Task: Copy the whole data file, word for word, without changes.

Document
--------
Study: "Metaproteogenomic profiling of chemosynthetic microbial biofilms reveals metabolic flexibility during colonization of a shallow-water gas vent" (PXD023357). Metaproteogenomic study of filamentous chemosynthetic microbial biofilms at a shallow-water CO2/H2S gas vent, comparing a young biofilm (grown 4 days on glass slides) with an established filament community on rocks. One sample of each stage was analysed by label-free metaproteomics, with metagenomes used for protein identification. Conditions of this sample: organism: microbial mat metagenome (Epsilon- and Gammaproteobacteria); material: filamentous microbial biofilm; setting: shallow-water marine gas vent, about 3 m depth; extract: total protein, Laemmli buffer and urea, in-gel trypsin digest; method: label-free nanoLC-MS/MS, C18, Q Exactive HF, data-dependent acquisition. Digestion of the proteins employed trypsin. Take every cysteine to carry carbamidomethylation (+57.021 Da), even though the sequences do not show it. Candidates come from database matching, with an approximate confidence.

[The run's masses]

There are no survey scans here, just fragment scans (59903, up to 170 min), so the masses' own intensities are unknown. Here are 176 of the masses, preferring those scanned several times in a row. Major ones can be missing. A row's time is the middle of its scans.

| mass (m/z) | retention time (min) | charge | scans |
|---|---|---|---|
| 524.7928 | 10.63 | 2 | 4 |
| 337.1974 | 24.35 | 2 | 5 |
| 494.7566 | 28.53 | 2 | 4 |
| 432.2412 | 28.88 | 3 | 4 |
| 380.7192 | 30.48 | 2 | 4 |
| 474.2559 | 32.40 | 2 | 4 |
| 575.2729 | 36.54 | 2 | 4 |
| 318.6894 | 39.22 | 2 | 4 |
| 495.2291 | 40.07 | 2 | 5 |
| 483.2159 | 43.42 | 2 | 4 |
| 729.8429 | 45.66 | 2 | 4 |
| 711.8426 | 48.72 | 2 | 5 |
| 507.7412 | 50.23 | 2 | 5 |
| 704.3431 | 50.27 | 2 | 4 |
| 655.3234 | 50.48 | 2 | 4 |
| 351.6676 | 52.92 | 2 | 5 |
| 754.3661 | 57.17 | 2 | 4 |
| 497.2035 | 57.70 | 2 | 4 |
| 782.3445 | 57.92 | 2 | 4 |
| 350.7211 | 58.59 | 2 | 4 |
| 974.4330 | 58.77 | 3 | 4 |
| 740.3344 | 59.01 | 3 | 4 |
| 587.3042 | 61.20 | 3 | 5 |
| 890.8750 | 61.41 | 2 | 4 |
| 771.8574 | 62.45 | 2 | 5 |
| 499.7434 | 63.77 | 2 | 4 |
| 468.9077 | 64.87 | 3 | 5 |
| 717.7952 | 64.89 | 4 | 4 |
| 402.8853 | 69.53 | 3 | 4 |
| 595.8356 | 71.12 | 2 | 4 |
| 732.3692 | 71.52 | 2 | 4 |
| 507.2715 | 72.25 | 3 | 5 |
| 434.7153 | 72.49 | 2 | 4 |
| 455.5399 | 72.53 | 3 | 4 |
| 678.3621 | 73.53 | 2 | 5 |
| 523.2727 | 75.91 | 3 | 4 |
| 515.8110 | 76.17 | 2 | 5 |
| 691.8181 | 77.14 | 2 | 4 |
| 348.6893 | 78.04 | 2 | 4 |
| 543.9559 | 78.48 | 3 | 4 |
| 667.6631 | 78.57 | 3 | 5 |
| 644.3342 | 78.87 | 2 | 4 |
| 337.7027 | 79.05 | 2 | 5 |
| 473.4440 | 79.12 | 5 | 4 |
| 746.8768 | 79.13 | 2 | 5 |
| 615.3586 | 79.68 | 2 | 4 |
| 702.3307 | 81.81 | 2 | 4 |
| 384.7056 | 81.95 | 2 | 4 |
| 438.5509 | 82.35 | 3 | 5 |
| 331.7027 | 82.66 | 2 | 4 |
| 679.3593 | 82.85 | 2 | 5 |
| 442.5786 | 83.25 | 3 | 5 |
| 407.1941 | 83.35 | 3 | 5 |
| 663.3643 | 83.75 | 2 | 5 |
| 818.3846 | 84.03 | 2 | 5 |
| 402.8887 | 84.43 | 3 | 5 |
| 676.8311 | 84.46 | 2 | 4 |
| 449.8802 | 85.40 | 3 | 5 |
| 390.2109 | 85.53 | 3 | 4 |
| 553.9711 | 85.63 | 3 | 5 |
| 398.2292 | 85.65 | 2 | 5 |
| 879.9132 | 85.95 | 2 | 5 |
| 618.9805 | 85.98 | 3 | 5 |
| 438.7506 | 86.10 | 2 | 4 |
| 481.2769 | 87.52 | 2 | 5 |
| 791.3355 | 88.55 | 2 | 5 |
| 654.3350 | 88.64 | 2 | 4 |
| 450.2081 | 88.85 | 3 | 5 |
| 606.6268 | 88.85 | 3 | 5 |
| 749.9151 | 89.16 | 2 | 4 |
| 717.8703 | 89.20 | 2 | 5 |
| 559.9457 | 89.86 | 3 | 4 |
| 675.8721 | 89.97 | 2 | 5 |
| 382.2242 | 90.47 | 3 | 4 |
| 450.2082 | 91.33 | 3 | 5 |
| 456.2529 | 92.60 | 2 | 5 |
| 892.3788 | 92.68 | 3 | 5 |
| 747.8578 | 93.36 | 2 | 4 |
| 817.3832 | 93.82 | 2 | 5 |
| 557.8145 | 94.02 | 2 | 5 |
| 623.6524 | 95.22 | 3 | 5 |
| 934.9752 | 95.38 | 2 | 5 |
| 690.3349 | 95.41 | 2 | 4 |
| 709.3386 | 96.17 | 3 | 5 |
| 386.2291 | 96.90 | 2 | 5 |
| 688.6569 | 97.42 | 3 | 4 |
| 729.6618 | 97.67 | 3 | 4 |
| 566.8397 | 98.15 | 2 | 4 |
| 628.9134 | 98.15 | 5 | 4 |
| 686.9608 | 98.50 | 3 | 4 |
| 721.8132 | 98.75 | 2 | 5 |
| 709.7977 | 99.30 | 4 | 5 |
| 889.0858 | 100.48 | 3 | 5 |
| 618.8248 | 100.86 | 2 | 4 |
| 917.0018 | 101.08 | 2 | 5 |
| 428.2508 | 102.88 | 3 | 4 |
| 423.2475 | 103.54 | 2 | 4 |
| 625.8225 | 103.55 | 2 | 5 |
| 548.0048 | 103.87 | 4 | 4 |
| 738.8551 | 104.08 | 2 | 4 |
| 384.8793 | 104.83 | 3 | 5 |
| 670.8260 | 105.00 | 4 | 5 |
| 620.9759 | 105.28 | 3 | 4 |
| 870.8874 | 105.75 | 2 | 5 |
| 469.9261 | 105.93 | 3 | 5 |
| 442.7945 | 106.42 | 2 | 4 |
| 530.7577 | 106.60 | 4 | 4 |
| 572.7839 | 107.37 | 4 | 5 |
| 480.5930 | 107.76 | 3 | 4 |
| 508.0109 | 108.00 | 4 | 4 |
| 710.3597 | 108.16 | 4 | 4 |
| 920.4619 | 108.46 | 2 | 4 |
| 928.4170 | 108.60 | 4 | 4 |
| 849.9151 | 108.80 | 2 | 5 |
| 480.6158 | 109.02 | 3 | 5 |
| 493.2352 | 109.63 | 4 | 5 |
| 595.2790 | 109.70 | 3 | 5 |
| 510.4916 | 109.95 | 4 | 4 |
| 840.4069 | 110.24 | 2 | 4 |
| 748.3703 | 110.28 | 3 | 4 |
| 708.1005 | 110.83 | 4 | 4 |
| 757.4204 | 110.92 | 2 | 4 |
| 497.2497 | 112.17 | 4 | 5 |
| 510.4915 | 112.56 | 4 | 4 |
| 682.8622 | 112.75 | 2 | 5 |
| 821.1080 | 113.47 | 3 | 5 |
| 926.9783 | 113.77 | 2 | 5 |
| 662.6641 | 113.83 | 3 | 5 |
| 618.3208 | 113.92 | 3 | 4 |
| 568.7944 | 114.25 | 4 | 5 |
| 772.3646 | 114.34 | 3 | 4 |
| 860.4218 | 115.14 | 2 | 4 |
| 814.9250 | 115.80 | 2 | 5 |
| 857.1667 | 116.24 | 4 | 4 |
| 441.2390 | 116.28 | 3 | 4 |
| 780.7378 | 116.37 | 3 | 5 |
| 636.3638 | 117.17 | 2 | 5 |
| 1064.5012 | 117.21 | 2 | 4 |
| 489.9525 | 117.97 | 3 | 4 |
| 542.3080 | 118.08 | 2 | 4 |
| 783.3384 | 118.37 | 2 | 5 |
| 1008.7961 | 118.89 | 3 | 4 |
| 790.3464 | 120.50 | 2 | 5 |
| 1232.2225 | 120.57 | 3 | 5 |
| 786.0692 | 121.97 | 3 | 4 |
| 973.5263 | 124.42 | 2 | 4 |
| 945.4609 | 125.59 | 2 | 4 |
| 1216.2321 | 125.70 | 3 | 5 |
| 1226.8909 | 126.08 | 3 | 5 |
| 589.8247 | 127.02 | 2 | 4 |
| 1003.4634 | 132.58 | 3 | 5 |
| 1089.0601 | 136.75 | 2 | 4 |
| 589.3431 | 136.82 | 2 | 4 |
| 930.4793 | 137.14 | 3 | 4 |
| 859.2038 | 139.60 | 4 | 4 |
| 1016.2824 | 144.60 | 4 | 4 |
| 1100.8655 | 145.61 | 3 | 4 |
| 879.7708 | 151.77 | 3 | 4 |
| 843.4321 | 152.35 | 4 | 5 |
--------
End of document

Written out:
Study: "Metaproteogenomic profiling of chemosynthetic microbial biofilms reveals metabolic flexibility during colonization of a shallow-water gas vent" (PXD023357). Metaproteogenomic study of filamentous chemosynthetic microbial biofilms at a shallow-water CO2/H2S gas vent, comparing a young biofilm (grown 4 days on glass slides) with an established filament community on rocks. One sample of each stage was analysed by label-free metaproteomics, with metagenomes used for protein identification. Conditions of this sample: organism: microbial mat metagenome (Epsilon- and Gammaproteobacteria); material: filamentous microbial biofilm; setting: shallow-water marine gas vent, about 3 m depth; extract: total protein, Laemmli buffer and urea, in-gel trypsin digest; method: label-free nanoLC-MS/MS, C18, Q Exactive HF, data-dependent acquisition. Digestion of the proteins employed trypsin. Take every cysteine to carry carbamidomethylation (+57.021 Da), even though the sequences do not show it. Candidates come from database matching, with an approximate confidence.

[The run's masses]

There are no survey scans here, just fragment scans (59903, up to 170 min), so the masses' own intensities are unknown. Here are 176 of the masses, preferring those scanned several times in a row. Major ones can be missing. A row's time is the middle of its scans.

| mass (m/z) | retention time (min) | charge | scans |
|---|---|---|---|
| 524.7928 | 10.63 | 2 | 4 |
| 337.1974 | 24.35 | 2 | 5 |
| 494.7566 | 28.53 | 2 | 4 |
| 432.2412 | 28.88 | 3 | 4 |
| 380.7192 | 30.48 | 2 | 4 |
| 474.2559 | 32.40 | 2 | 4 |
| 575.2729 | 36.54 | 2 | 4 |
| 318.6894 | 39.22 | 2 | 4 |
| 495.2291 | 40.07 | 2 | 5 |
| 483.2159 | 43.42 | 2 | 4 |
| 729.8429 | 45.66 | 2 | 4 |
| 711.8426 | 48.72 | 2 | 5 |
| 507.7412 | 50.23 | 2 | 5 |
| 704.3431 | 50.27 | 2 | 4 |
| 655.3234 | 50.48 | 2 | 4 |
| 351.6676 | 52.92 | 2 | 5 |
| 754.3661 | 57.17 | 2 | 4 |
| 497.2035 | 57.70 | 2 | 4 |
| 782.3445 | 57.92 | 2 | 4 |
| 350.7211 | 58.59 | 2 | 4 |
| 974.4330 | 58.77 | 3 | 4 |
| 740.3344 | 59.01 | 3 | 4 |
| 587.3042 | 61.20 | 3 | 5 |
| 890.8750 | 61.41 | 2 | 4 |
| 771.8574 | 62.45 | 2 | 5 |
| 499.7434 | 63.77 | 2 | 4 |
| 468.9077 | 64.87 | 3 | 5 |
| 717.7952 | 64.89 | 4 | 4 |
| 402.8853 | 69.53 | 3 | 4 |
| 595.8356 | 71.12 | 2 | 4 |
| 732.3692 | 71.52 | 2 | 4 |
| 507.2715 | 72.25 | 3 | 5 |
| 434.7153 | 72.49 | 2 | 4 |
| 455.5399 | 72.53 | 3 | 4 |
| 678.3621 | 73.53 | 2 | 5 |
| 523.2727 | 75.91 | 3 | 4 |
| 515.8110 | 76.17 | 2 | 5 |
| 691.8181 | 77.14 | 2 | 4 |
| 348.6893 | 78.04 | 2 | 4 |
| 543.9559 | 78.48 | 3 | 4 |
| 667.6631 | 78.57 | 3 | 5 |
| 644.3342 | 78.87 | 2 | 4 |
| 337.7027 | 79.05 | 2 | 5 |
| 473.4440 | 79.12 | 5 | 4 |
| 746.8768 | 79.13 | 2 | 5 |
| 615.3586 | 79.68 | 2 | 4 |
| 702.3307 | 81.81 | 2 | 4 |
| 384.7056 | 81.95 | 2 | 4 |
| 438.5509 | 82.35 | 3 | 5 |
| 331.7027 | 82.66 | 2 | 4 |
| 679.3593 | 82.85 | 2 | 5 |
| 442.5786 | 83.25 | 3 | 5 |
| 407.1941 | 83.35 | 3 | 5 |
| 663.3643 | 83.75 | 2 | 5 |
| 818.3846 | 84.03 | 2 | 5 |
| 402.8887 | 84.43 | 3 | 5 |
| 676.8311 | 84.46 | 2 | 4 |
| 449.8802 | 85.40 | 3 | 5 |
| 390.2109 | 85.53 | 3 | 4 |
| 553.9711 | 85.63 | 3 | 5 |
| 398.2292 | 85.65 | 2 | 5 |
| 879.9132 | 85.95 | 2 | 5 |
| 618.9805 | 85.98 | 3 | 5 |
| 438.7506 | 86.10 | 2 | 4 |
| 481.2769 | 87.52 | 2 | 5 |
| 791.3355 | 88.55 | 2 | 5 |
| 654.3350 | 88.64 | 2 | 4 |
| 450.2081 | 88.85 | 3 | 5 |
| 606.6268 | 88.85 | 3 | 5 |
| 749.9151 | 89.16 | 2 | 4 |
| 717.8703 | 89.20 | 2 | 5 |
| 559.9457 | 89.86 | 3 | 4 |
| 675.8721 | 89.97 | 2 | 5 |
| 382.2242 | 90.47 | 3 | 4 |
| 450.2082 | 91.33 | 3 | 5 |
| 456.2529 | 92.60 | 2 | 5 |
| 892.3788 | 92.68 | 3 | 5 |
| 747.8578 | 93.36 | 2 | 4 |
| 817.3832 | 93.82 | 2 | 5 |
| 557.8145 | 94.02 | 2 | 5 |
| 623.6524 | 95.22 | 3 | 5 |
| 934.9752 | 95.38 | 2 | 5 |
| 690.3349 | 95.41 | 2 | 4 |
| 709.3386 | 96.17 | 3 | 5 |
| 386.2291 | 96.90 | 2 | 5 |
| 688.6569 | 97.42 | 3 | 4 |
| 729.6618 | 97.67 | 3 | 4 |
| 566.8397 | 98.15 | 2 | 4 |
| 628.9134 | 98.15 | 5 | 4 |
| 686.9608 | 98.50 | 3 | 4 |
| 721.8132 | 98.75 | 2 | 5 |
| 709.7977 | 99.30 | 4 | 5 |
| 889.0858 | 100.48 | 3 | 5 |
| 618.8248 | 100.86 | 2 | 4 |
| 917.0018 | 101.08 | 2 | 5 |
| 428.2508 | 102.88 | 3 | 4 |
| 423.2475 | 103.54 | 2 | 4 |
| 625.8225 | 103.55 | 2 | 5 |
| 548.0048 | 103.87 | 4 | 4 |
| 738.8551 | 104.08 | 2 | 4 |
| 384.8793 | 104.83 | 3 | 5 |
| 670.8260 | 105.00 | 4 | 5 |
| 620.9759 | 105.28 | 3 | 4 |
| 870.8874 | 105.75 | 2 | 5 |
| 469.9261 | 105.93 | 3 | 5 |
| 442.7945 | 106.42 | 2 | 4 |
| 530.7577 | 106.60 | 4 | 4 |
| 572.7839 | 107.37 | 4 | 5 |
| 480.5930 | 107.76 | 3 | 4 |
| 508.0109 | 108.00 | 4 | 4 |
| 710.3597 | 108.16 | 4 | 4 |
| 920.4619 | 108.46 | 2 | 4 |
| 928.4170 | 108.60 | 4 | 4 |
| 849.9151 | 108.80 | 2 | 5 |
| 480.6158 | 109.02 | 3 | 5 |
| 493.2352 | 109.63 | 4 | 5 |
| 595.2790 | 109.70 | 3 | 5 |
| 510.4916 | 109.95 | 4 | 4 |
| 840.4069 | 110.24 | 2 | 4 |
| 748.3703 | 110.28 | 3 | 4 |
| 708.1005 | 110.83 | 4 | 4 |
| 757.4204 | 110.92 | 2 | 4 |
| 497.2497 | 112.17 | 4 | 5 |
| 510.4915 | 112.56 | 4 | 4 |
| 682.8622 | 112.75 | 2 | 5 |
| 821.1080 | 113.47 | 3 | 5 |
| 926.9783 | 113.77 | 2 | 5 |
| 662.6641 | 113.83 | 3 | 5 |
| 618.3208 | 113.92 | 3 | 4 |
| 568.7944 | 114.25 | 4 | 5 |
| 772.3646 | 114.34 | 3 | 4 |
| 860.4218 | 115.14 | 2 | 4 |
| 814.9250 | 115.80 | 2 | 5 |
| 857.1667 | 116.24 | 4 | 4 |
| 441.2390 | 116.28 | 3 | 4 |
| 780.7378 | 116.37 | 3 | 5 |
| 636.3638 | 117.17 | 2 | 5 |
| 1064.5012 | 117.21 | 2 | 4 |
| 489.9525 | 117.97 | 3 | 4 |
| 542.3080 | 118.08 | 2 | 4 |
| 783.3384 | 118.37 | 2 | 5 |
| 1008.7961 | 118.89 | 3 | 4 |
| 790.3464 | 120.50 | 2 | 5 |
| 1232.2225 | 120.57 | 3 | 5 |
| 786.0692 | 121.97 | 3 | 4 |
| 973.5263 | 124.42 | 2 | 4 |
| 945.4609 | 125.59 | 2 | 4 |
| 1216.2321 | 125.70 | 3 | 5 |
| 1226.8909 | 126.08 | 3 | 5 |
| 589.8247 | 127.02 | 2 | 4 |
| 1003.4634 | 132.58 | 3 | 5 |
| 1089.0601 | 136.75 | 2 | 4 |
| 589.3431 | 136.82 | 2 | 4 |
| 930.4793 | 137.14 | 3 | 4 |
| 859.2038 | 139.60 | 4 | 4 |
| 1016.2824 | 144.60 | 4 | 4 |
| 1100.8655 | 145.61 | 3 | 4 |
| 879.7708 | 151.77 | 3 | 4 |
| 843.4321 | 152.35 | 4 | 5 |